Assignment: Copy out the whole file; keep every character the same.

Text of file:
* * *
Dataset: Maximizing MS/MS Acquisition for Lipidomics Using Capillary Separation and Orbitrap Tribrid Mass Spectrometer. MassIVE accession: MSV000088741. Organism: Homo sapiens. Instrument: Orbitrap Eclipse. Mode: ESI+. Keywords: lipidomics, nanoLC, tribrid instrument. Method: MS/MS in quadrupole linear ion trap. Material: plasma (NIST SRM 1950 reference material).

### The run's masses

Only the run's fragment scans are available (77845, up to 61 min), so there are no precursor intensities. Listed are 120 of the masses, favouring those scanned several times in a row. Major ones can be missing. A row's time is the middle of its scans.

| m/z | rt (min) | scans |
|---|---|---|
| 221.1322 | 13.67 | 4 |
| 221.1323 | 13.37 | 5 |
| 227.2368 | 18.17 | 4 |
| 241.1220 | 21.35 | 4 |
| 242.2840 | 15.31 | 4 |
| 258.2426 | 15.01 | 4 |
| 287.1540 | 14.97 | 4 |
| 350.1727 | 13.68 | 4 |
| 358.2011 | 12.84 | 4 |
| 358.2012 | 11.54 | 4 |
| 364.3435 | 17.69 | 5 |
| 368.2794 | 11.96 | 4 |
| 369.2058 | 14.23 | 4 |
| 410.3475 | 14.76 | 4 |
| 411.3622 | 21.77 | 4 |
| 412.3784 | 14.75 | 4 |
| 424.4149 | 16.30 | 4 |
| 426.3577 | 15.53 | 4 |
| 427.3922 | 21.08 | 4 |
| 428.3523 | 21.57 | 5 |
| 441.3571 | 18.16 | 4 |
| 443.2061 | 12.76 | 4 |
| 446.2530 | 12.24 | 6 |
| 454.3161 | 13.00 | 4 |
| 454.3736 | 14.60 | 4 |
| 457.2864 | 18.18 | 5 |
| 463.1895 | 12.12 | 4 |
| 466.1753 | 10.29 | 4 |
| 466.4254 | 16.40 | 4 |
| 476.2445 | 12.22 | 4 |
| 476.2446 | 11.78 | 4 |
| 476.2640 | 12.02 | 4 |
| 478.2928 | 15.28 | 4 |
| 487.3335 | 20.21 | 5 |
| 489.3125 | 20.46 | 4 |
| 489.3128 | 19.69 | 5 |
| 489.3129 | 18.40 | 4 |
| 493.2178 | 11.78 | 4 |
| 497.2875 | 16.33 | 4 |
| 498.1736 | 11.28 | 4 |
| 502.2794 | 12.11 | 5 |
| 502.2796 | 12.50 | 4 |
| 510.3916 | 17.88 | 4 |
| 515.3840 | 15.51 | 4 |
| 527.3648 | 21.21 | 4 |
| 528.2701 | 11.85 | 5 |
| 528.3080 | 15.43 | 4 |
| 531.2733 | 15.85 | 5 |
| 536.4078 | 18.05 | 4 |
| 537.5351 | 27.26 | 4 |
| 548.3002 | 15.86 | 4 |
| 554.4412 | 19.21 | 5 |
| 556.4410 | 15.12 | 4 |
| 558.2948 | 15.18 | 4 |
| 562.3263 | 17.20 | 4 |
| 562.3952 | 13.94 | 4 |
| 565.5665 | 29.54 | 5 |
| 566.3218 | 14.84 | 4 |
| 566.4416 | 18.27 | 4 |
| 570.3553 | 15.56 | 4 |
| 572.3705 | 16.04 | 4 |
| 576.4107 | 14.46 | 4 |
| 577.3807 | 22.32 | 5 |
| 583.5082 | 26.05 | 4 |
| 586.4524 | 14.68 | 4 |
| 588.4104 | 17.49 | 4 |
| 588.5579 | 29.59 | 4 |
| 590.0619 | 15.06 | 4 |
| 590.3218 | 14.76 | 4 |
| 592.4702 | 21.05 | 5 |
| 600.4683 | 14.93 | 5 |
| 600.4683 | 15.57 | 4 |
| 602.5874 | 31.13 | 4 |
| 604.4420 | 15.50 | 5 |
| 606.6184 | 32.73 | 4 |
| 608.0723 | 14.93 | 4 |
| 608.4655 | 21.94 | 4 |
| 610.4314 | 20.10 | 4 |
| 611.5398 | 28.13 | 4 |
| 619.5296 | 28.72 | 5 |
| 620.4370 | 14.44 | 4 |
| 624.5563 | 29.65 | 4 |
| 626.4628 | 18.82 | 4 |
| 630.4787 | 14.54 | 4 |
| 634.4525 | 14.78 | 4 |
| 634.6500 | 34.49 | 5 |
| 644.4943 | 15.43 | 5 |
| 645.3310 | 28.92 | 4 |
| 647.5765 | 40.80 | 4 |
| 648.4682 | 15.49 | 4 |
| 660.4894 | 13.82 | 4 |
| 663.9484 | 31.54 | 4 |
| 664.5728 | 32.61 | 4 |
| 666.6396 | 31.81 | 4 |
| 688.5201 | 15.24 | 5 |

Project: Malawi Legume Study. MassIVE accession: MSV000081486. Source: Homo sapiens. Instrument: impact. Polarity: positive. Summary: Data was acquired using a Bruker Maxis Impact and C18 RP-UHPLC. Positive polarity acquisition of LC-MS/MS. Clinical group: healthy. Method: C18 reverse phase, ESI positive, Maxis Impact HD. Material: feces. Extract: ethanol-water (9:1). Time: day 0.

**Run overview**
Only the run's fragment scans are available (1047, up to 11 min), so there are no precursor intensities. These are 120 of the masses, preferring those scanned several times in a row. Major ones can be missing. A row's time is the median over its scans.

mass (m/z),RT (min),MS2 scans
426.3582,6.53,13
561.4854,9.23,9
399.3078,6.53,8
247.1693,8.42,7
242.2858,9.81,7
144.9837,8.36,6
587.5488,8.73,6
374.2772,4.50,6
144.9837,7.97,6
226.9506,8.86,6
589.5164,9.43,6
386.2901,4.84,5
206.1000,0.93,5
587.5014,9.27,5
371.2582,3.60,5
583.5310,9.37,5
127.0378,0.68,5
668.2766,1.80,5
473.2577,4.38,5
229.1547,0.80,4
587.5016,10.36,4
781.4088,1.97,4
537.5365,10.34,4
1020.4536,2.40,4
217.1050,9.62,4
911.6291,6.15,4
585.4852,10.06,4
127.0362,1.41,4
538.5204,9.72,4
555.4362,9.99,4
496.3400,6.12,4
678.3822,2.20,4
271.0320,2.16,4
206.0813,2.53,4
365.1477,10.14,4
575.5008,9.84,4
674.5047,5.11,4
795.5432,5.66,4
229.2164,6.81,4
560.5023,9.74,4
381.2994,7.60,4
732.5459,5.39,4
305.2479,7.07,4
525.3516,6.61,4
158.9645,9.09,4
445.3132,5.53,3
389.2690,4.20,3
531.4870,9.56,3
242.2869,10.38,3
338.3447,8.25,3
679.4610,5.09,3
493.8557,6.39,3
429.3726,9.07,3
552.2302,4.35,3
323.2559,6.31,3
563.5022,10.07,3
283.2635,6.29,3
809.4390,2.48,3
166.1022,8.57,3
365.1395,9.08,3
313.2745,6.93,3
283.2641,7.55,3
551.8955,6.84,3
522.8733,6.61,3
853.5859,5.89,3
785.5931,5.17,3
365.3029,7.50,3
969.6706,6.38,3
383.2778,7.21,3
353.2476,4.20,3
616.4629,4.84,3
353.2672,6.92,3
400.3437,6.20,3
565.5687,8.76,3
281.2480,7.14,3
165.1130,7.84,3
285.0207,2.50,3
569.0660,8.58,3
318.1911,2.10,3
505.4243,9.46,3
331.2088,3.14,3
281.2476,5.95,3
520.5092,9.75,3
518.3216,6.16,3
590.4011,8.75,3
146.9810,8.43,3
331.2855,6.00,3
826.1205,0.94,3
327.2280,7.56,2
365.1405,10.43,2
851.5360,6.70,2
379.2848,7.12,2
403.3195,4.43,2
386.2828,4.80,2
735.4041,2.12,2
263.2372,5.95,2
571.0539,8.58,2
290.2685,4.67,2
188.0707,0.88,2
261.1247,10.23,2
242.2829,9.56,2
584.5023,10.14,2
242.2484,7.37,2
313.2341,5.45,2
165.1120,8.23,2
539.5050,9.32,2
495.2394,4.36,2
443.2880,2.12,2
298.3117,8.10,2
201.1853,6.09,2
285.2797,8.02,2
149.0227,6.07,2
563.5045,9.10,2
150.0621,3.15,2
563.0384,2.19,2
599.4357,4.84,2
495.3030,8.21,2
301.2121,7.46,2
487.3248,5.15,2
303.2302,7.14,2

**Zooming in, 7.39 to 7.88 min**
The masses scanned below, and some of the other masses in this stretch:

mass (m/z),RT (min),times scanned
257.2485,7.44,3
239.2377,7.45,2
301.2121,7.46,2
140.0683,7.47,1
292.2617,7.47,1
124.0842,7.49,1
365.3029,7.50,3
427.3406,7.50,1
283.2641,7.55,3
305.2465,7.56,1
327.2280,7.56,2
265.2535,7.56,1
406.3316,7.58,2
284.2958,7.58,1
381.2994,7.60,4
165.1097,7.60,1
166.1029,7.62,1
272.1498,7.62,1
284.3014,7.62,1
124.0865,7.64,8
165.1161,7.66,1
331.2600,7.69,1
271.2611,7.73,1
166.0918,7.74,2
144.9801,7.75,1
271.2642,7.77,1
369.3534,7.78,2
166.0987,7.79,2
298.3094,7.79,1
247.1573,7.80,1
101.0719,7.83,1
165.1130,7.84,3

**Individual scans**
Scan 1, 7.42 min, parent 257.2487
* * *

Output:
Dataset: Maximizing MS/MS Acquisition for Lipidomics Using Capillary Separation and Orbitrap Tribrid Mass Spectrometer. MassIVE accession: MSV000088741. Organism: Homo sapiens. Instrument: Orbitrap Eclipse. Mode: ESI+. Keywords: lipidomics, nanoLC, tribrid instrument. Method: MS/MS in quadrupole linear ion trap. Material: plasma (NIST SRM 1950 reference material).

### The run's masses

Only the run's fragment scans are available (77845, up to 61 min), so there are no precursor intensities. Listed are 120 of the masses, favouring those scanned several times in a row. Major ones can be missing. A row's time is the middle of its scans.

| m/z | rt (min) | scans |
|---|---|---|
| 221.1322 | 13.67 | 4 |
| 221.1323 | 13.37 | 5 |
| 227.2368 | 18.17 | 4 |
| 241.1220 | 21.35 | 4 |
| 242.2840 | 15.31 | 4 |
| 258.2426 | 15.01 | 4 |
| 287.1540 | 14.97 | 4 |
| 350.1727 | 13.68 | 4 |
| 358.2011 | 12.84 | 4 |
| 358.2012 | 11.54 | 4 |
| 364.3435 | 17.69 | 5 |
| 368.2794 | 11.96 | 4 |
| 369.2058 | 14.23 | 4 |
| 410.3475 | 14.76 | 4 |
| 411.3622 | 21.77 | 4 |
| 412.3784 | 14.75 | 4 |
| 424.4149 | 16.30 | 4 |
| 426.3577 | 15.53 | 4 |
| 427.3922 | 21.08 | 4 |
| 428.3523 | 21.57 | 5 |
| 441.3571 | 18.16 | 4 |
| 443.2061 | 12.76 | 4 |
| 446.2530 | 12.24 | 6 |
| 454.3161 | 13.00 | 4 |
| 454.3736 | 14.60 | 4 |
| 457.2864 | 18.18 | 5 |
| 463.1895 | 12.12 | 4 |
| 466.1753 | 10.29 | 4 |
| 466.4254 | 16.40 | 4 |
| 476.2445 | 12.22 | 4 |
| 476.2446 | 11.78 | 4 |
| 476.2640 | 12.02 | 4 |
| 478.2928 | 15.28 | 4 |
| 487.3335 | 20.21 | 5 |
| 489.3125 | 20.46 | 4 |
| 489.3128 | 19.69 | 5 |
| 489.3129 | 18.40 | 4 |
| 493.2178 | 11.78 | 4 |
| 497.2875 | 16.33 | 4 |
| 498.1736 | 11.28 | 4 |
| 502.2794 | 12.11 | 5 |
| 502.2796 | 12.50 | 4 |
| 510.3916 | 17.88 | 4 |
| 515.3840 | 15.51 | 4 |
| 527.3648 | 21.21 | 4 |
| 528.2701 | 11.85 | 5 |
| 528.3080 | 15.43 | 4 |
| 531.2733 | 15.85 | 5 |
| 536.4078 | 18.05 | 4 |
| 537.5351 | 27.26 | 4 |
| 548.3002 | 15.86 | 4 |
| 554.4412 | 19.21 | 5 |
| 556.4410 | 15.12 | 4 |
| 558.2948 | 15.18 | 4 |
| 562.3263 | 17.20 | 4 |
| 562.3952 | 13.94 | 4 |
| 565.5665 | 29.54 | 5 |
| 566.3218 | 14.84 | 4 |
| 566.4416 | 18.27 | 4 |
| 570.3553 | 15.56 | 4 |
| 572.3705 | 16.04 | 4 |
| 576.4107 | 14.46 | 4 |
| 577.3807 | 22.32 | 5 |
| 583.5082 | 26.05 | 4 |
| 586.4524 | 14.68 | 4 |
| 588.4104 | 17.49 | 4 |
| 588.5579 | 29.59 | 4 |
| 590.0619 | 15.06 | 4 |
| 590.3218 | 14.76 | 4 |
| 592.4702 | 21.05 | 5 |
| 600.4683 | 14.93 | 5 |
| 600.4683 | 15.57 | 4 |
| 602.5874 | 31.13 | 4 |
| 604.4420 | 15.50 | 5 |
| 606.6184 | 32.73 | 4 |
| 608.0723 | 14.93 | 4 |
| 608.4655 | 21.94 | 4 |
| 610.4314 | 20.10 | 4 |
| 611.5398 | 28.13 | 4 |
| 619.5296 | 28.72 | 5 |
| 620.4370 | 14.44 | 4 |
| 624.5563 | 29.65 | 4 |
| 626.4628 | 18.82 | 4 |
| 630.4787 | 14.54 | 4 |
| 634.4525 | 14.78 | 4 |
| 634.6500 | 34.49 | 5 |
| 644.4943 | 15.43 | 5 |
| 645.3310 | 28.92 | 4 |
| 647.5765 | 40.80 | 4 |
| 648.4682 | 15.49 | 4 |
| 660.4894 | 13.82 | 4 |
| 663.9484 | 31.54 | 4 |
| 664.5728 | 32.61 | 4 |
| 666.6396 | 31.81 | 4 |
| 688.5201 | 15.24 | 5 |

Project: Malawi Legume Study. MassIVE accession: MSV000081486. Source: Homo sapiens. Instrument: impact. Polarity: positive. Summary: Data was acquired using a Bruker Maxis Impact and C18 RP-UHPLC. Positive polarity acquisition of LC-MS/MS. Clinical group: healthy. Method: C18 reverse phase, ESI positive, Maxis Impact HD. Material: feces. Extract: ethanol-water (9:1). Time: day 0.

**Run overview**
Only the run's fragment scans are available (1047, up to 11 min), so there are no precursor intensities. These are 120 of the masses, preferring those scanned several times in a row. Major ones can be missing. A row's time is the median over its scans.

mass (m/z),RT (min),MS2 scans
426.3582,6.53,13
561.4854,9.23,9
399.3078,6.53,8
247.1693,8.42,7
242.2858,9.81,7
144.9837,8.36,6
587.5488,8.73,6
374.2772,4.50,6
144.9837,7.97,6
226.9506,8.86,6
589.5164,9.43,6
386.2901,4.84,5
206.1000,0.93,5
587.5014,9.27,5
371.2582,3.60,5
583.5310,9.37,5
127.0378,0.68,5
668.2766,1.80,5
473.2577,4.38,5
229.1547,0.80,4
587.5016,10.36,4
781.4088,1.97,4
537.5365,10.34,4
1020.4536,2.40,4
217.1050,9.62,4
911.6291,6.15,4
585.4852,10.06,4
127.0362,1.41,4
538.5204,9.72,4
555.4362,9.99,4
496.3400,6.12,4
678.3822,2.20,4
271.0320,2.16,4
206.0813,2.53,4
365.1477,10.14,4
575.5008,9.84,4
674.5047,5.11,4
795.5432,5.66,4
229.2164,6.81,4
560.5023,9.74,4
381.2994,7.60,4
732.5459,5.39,4
305.2479,7.07,4
525.3516,6.61,4
158.9645,9.09,4
445.3132,5.53,3
389.2690,4.20,3
531.4870,9.56,3
242.2869,10.38,3
338.3447,8.25,3
679.4610,5.09,3
493.8557,6.39,3
429.3726,9.07,3
552.2302,4.35,3
323.2559,6.31,3
563.5022,10.07,3
283.2635,6.29,3
809.4390,2.48,3
166.1022,8.57,3
365.1395,9.08,3
313.2745,6.93,3
283.2641,7.55,3
551.8955,6.84,3
522.8733,6.61,3
853.5859,5.89,3
785.5931,5.17,3
365.3029,7.50,3
969.6706,6.38,3
383.2778,7.21,3
353.2476,4.20,3
616.4629,4.84,3
353.2672,6.92,3
400.3437,6.20,3
565.5687,8.76,3
281.2480,7.14,3
165.1130,7.84,3
285.0207,2.50,3
569.0660,8.58,3
318.1911,2.10,3
505.4243,9.46,3
331.2088,3.14,3
281.2476,5.95,3
520.5092,9.75,3
518.3216,6.16,3
590.4011,8.75,3
146.9810,8.43,3
331.2855,6.00,3
826.1205,0.94,3
327.2280,7.56,2
365.1405,10.43,2
851.5360,6.70,2
379.2848,7.12,2
403.3195,4.43,2
386.2828,4.80,2
735.4041,2.12,2
263.2372,5.95,2
571.0539,8.58,2
290.2685,4.67,2
188.0707,0.88,2
261.1247,10.23,2
242.2829,9.56,2
584.5023,10.14,2
242.2484,7.37,2
313.2341,5.45,2
165.1120,8.23,2
539.5050,9.32,2
495.2394,4.36,2
443.2880,2.12,2
298.3117,8.10,2
201.1853,6.09,2
285.2797,8.02,2
149.0227,6.07,2
563.5045,9.10,2
150.0621,3.15,2
563.0384,2.19,2
599.4357,4.84,2
495.3030,8.21,2
301.2121,7.46,2
487.3248,5.15,2
303.2302,7.14,2

**Zooming in, 7.39 to 7.88 min**
The masses scanned below, and some of the other masses in this stretch:

mass (m/z),RT (min),times scanned
257.2485,7.44,3
239.2377,7.45,2
301.2121,7.46,2
140.0683,7.47,1
292.2617,7.47,1
124.0842,7.49,1
365.3029,7.50,3
427.3406,7.50,1
283.2641,7.55,3
305.2465,7.56,1
327.2280,7.56,2
265.2535,7.56,1
406.3316,7.58,2
284.2958,7.58,1
381.2994,7.60,4
165.1097,7.60,1
166.1029,7.62,1
272.1498,7.62,1
284.3014,7.62,1
124.0865,7.64,8
165.1161,7.66,1
331.2600,7.69,1
271.2611,7.73,1
166.0918,7.74,2
144.9801,7.75,1
271.2642,7.77,1
369.3534,7.78,2
166.0987,7.79,2
298.3094,7.79,1
247.1573,7.80,1
101.0719,7.83,1
165.1130,7.84,3

**Individual scans**
Scan 1, 7.42 min, parent 257.2487